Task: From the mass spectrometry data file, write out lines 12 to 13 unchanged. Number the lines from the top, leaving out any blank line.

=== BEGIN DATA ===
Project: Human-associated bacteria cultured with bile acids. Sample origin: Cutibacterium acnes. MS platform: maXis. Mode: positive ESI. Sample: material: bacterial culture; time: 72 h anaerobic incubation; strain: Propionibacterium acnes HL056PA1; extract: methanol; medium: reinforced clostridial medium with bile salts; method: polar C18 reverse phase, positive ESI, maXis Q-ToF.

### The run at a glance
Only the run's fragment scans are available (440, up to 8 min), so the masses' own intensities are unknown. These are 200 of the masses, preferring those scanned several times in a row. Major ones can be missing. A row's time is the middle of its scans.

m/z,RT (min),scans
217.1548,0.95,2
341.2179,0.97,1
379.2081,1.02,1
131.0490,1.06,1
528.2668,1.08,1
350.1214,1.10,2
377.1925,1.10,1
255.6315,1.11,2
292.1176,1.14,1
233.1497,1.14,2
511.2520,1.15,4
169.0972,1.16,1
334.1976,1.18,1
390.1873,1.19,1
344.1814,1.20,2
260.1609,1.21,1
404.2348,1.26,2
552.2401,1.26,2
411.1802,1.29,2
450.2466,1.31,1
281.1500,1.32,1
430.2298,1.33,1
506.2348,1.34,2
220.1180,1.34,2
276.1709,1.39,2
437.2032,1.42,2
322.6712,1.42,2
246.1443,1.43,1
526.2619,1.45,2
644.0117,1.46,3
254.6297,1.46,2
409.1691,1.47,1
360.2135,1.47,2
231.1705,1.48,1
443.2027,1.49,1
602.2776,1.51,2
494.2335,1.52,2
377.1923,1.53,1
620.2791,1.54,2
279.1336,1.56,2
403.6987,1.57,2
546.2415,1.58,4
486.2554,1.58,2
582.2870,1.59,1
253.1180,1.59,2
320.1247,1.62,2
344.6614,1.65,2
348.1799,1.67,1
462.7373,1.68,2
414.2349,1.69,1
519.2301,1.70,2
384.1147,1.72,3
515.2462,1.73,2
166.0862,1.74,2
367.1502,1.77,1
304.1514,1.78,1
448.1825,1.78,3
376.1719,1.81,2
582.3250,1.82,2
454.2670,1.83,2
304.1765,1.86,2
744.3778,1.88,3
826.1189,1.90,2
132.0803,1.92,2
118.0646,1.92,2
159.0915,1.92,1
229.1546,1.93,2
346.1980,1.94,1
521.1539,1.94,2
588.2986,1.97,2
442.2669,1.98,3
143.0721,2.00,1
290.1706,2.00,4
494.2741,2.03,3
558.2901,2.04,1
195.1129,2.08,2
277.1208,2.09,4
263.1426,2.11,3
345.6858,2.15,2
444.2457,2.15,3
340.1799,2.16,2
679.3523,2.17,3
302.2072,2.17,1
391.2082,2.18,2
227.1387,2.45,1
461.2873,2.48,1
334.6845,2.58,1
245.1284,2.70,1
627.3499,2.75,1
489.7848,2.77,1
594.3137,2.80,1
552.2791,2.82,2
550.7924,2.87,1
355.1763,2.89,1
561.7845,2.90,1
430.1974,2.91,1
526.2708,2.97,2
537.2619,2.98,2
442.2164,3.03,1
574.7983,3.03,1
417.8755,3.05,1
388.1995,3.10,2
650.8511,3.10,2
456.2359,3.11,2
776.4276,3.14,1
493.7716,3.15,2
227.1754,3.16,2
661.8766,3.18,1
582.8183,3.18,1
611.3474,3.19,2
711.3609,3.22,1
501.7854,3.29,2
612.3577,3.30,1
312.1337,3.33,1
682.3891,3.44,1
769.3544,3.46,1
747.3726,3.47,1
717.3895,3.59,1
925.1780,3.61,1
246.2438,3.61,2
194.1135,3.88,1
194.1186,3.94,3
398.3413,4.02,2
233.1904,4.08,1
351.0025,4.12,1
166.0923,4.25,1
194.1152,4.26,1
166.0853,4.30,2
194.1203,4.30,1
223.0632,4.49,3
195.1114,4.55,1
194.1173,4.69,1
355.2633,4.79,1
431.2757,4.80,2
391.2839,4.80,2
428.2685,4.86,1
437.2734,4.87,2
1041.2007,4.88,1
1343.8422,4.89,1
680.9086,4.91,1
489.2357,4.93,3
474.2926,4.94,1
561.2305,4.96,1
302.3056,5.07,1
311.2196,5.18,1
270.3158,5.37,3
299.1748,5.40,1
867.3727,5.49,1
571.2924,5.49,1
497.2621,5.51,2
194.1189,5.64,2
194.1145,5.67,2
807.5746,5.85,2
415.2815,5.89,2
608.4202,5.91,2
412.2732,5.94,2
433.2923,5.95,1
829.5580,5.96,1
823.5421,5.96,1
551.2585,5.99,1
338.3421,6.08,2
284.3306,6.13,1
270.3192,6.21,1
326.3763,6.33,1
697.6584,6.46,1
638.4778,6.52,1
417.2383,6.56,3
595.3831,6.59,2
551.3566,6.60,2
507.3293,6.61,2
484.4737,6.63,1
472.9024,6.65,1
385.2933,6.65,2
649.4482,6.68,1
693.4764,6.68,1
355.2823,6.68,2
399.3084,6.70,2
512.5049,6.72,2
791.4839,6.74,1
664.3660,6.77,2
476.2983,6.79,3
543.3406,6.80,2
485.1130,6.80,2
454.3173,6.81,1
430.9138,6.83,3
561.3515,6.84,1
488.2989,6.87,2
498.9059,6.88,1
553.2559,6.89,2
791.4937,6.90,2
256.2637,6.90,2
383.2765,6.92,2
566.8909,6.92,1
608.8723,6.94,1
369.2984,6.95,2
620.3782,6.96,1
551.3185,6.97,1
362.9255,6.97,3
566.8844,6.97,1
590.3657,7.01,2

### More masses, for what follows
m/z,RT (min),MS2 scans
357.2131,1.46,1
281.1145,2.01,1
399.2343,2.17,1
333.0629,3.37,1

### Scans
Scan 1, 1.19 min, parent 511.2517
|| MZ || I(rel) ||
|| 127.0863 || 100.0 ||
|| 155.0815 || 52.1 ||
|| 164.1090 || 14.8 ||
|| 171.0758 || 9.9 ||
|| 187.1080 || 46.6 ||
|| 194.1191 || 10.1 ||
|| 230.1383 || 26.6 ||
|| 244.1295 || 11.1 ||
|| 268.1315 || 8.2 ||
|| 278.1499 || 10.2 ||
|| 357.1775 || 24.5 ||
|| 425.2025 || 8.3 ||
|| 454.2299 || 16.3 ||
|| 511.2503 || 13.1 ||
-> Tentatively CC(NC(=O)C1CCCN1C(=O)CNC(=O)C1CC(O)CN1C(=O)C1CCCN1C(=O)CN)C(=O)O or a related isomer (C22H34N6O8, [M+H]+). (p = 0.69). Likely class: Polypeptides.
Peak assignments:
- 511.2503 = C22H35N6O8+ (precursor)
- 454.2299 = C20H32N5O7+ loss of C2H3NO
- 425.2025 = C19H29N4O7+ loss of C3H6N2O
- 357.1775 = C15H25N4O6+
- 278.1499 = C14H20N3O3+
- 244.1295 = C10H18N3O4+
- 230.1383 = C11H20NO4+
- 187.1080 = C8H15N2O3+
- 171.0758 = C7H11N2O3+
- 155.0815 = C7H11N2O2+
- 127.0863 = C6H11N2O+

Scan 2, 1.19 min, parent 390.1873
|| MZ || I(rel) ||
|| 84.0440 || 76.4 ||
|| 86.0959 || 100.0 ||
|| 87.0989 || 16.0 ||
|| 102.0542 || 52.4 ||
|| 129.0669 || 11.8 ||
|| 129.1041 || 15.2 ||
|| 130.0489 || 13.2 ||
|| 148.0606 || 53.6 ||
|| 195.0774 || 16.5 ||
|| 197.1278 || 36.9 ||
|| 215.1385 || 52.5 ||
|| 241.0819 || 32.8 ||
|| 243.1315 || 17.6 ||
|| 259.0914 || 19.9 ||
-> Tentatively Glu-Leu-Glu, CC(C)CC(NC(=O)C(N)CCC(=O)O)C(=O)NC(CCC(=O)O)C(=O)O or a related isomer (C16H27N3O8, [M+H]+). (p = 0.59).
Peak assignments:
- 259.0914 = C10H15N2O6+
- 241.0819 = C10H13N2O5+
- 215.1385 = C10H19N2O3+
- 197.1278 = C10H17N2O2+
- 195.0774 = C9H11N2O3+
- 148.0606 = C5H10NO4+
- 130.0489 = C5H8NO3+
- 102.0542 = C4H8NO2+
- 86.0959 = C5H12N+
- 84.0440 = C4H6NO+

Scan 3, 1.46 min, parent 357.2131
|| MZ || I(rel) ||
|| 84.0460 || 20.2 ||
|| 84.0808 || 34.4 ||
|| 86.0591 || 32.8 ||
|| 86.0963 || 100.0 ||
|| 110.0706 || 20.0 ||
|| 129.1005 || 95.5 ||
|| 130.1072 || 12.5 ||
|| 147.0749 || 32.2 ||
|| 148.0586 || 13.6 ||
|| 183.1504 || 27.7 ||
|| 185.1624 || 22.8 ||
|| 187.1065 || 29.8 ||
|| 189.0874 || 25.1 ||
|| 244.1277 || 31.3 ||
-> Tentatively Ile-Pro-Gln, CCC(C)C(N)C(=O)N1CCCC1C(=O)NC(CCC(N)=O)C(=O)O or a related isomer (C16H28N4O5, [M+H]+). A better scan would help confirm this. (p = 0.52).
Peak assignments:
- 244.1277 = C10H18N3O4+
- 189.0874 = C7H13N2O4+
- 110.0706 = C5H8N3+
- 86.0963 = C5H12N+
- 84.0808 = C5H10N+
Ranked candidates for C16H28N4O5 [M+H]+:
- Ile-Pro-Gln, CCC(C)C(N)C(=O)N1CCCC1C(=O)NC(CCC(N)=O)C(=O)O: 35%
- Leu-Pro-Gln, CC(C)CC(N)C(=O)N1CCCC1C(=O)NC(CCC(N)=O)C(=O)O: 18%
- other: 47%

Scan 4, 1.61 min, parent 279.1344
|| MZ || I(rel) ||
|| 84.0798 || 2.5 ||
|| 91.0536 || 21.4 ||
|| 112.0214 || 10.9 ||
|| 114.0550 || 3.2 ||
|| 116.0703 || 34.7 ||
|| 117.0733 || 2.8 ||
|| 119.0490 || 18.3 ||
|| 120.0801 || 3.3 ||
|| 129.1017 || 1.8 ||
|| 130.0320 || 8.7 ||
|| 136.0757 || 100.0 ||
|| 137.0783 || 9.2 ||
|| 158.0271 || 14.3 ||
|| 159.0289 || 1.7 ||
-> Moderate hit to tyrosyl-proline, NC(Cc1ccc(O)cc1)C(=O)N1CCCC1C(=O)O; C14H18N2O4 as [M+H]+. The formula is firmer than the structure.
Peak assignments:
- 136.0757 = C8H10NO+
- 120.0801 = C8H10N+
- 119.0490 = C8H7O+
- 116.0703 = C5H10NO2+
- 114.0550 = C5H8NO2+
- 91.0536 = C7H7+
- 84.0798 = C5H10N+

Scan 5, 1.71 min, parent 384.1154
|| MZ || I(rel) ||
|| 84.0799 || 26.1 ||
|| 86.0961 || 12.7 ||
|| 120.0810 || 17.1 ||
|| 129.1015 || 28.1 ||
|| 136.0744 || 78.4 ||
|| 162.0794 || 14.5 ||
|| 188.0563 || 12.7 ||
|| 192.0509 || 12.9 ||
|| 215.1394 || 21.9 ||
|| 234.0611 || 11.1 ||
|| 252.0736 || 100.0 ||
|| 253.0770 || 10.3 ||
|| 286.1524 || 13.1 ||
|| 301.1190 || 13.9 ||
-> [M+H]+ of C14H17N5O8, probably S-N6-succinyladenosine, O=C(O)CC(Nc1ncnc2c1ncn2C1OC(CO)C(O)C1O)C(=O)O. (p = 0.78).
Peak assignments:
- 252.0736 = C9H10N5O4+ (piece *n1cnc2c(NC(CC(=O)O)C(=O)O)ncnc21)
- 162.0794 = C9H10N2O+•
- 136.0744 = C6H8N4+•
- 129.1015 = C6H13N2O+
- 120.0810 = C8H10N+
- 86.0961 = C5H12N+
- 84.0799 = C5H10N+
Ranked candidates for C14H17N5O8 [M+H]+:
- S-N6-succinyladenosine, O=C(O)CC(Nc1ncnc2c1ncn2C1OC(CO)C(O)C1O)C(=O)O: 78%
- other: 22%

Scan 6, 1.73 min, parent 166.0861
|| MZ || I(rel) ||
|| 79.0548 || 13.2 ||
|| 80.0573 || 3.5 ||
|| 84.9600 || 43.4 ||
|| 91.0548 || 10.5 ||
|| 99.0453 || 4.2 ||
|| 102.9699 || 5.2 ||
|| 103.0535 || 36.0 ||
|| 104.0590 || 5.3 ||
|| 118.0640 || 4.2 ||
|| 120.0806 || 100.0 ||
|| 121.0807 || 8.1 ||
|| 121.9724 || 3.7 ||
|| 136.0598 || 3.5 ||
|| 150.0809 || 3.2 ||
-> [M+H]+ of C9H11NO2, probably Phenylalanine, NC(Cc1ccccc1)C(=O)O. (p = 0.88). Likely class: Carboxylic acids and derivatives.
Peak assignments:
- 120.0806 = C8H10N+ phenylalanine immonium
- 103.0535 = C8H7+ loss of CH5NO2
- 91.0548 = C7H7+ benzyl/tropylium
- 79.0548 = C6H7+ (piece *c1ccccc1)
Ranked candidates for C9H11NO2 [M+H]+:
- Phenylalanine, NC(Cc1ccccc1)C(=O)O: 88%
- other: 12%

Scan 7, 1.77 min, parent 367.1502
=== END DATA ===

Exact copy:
255.6315,1.11,2
292.1176,1.14,1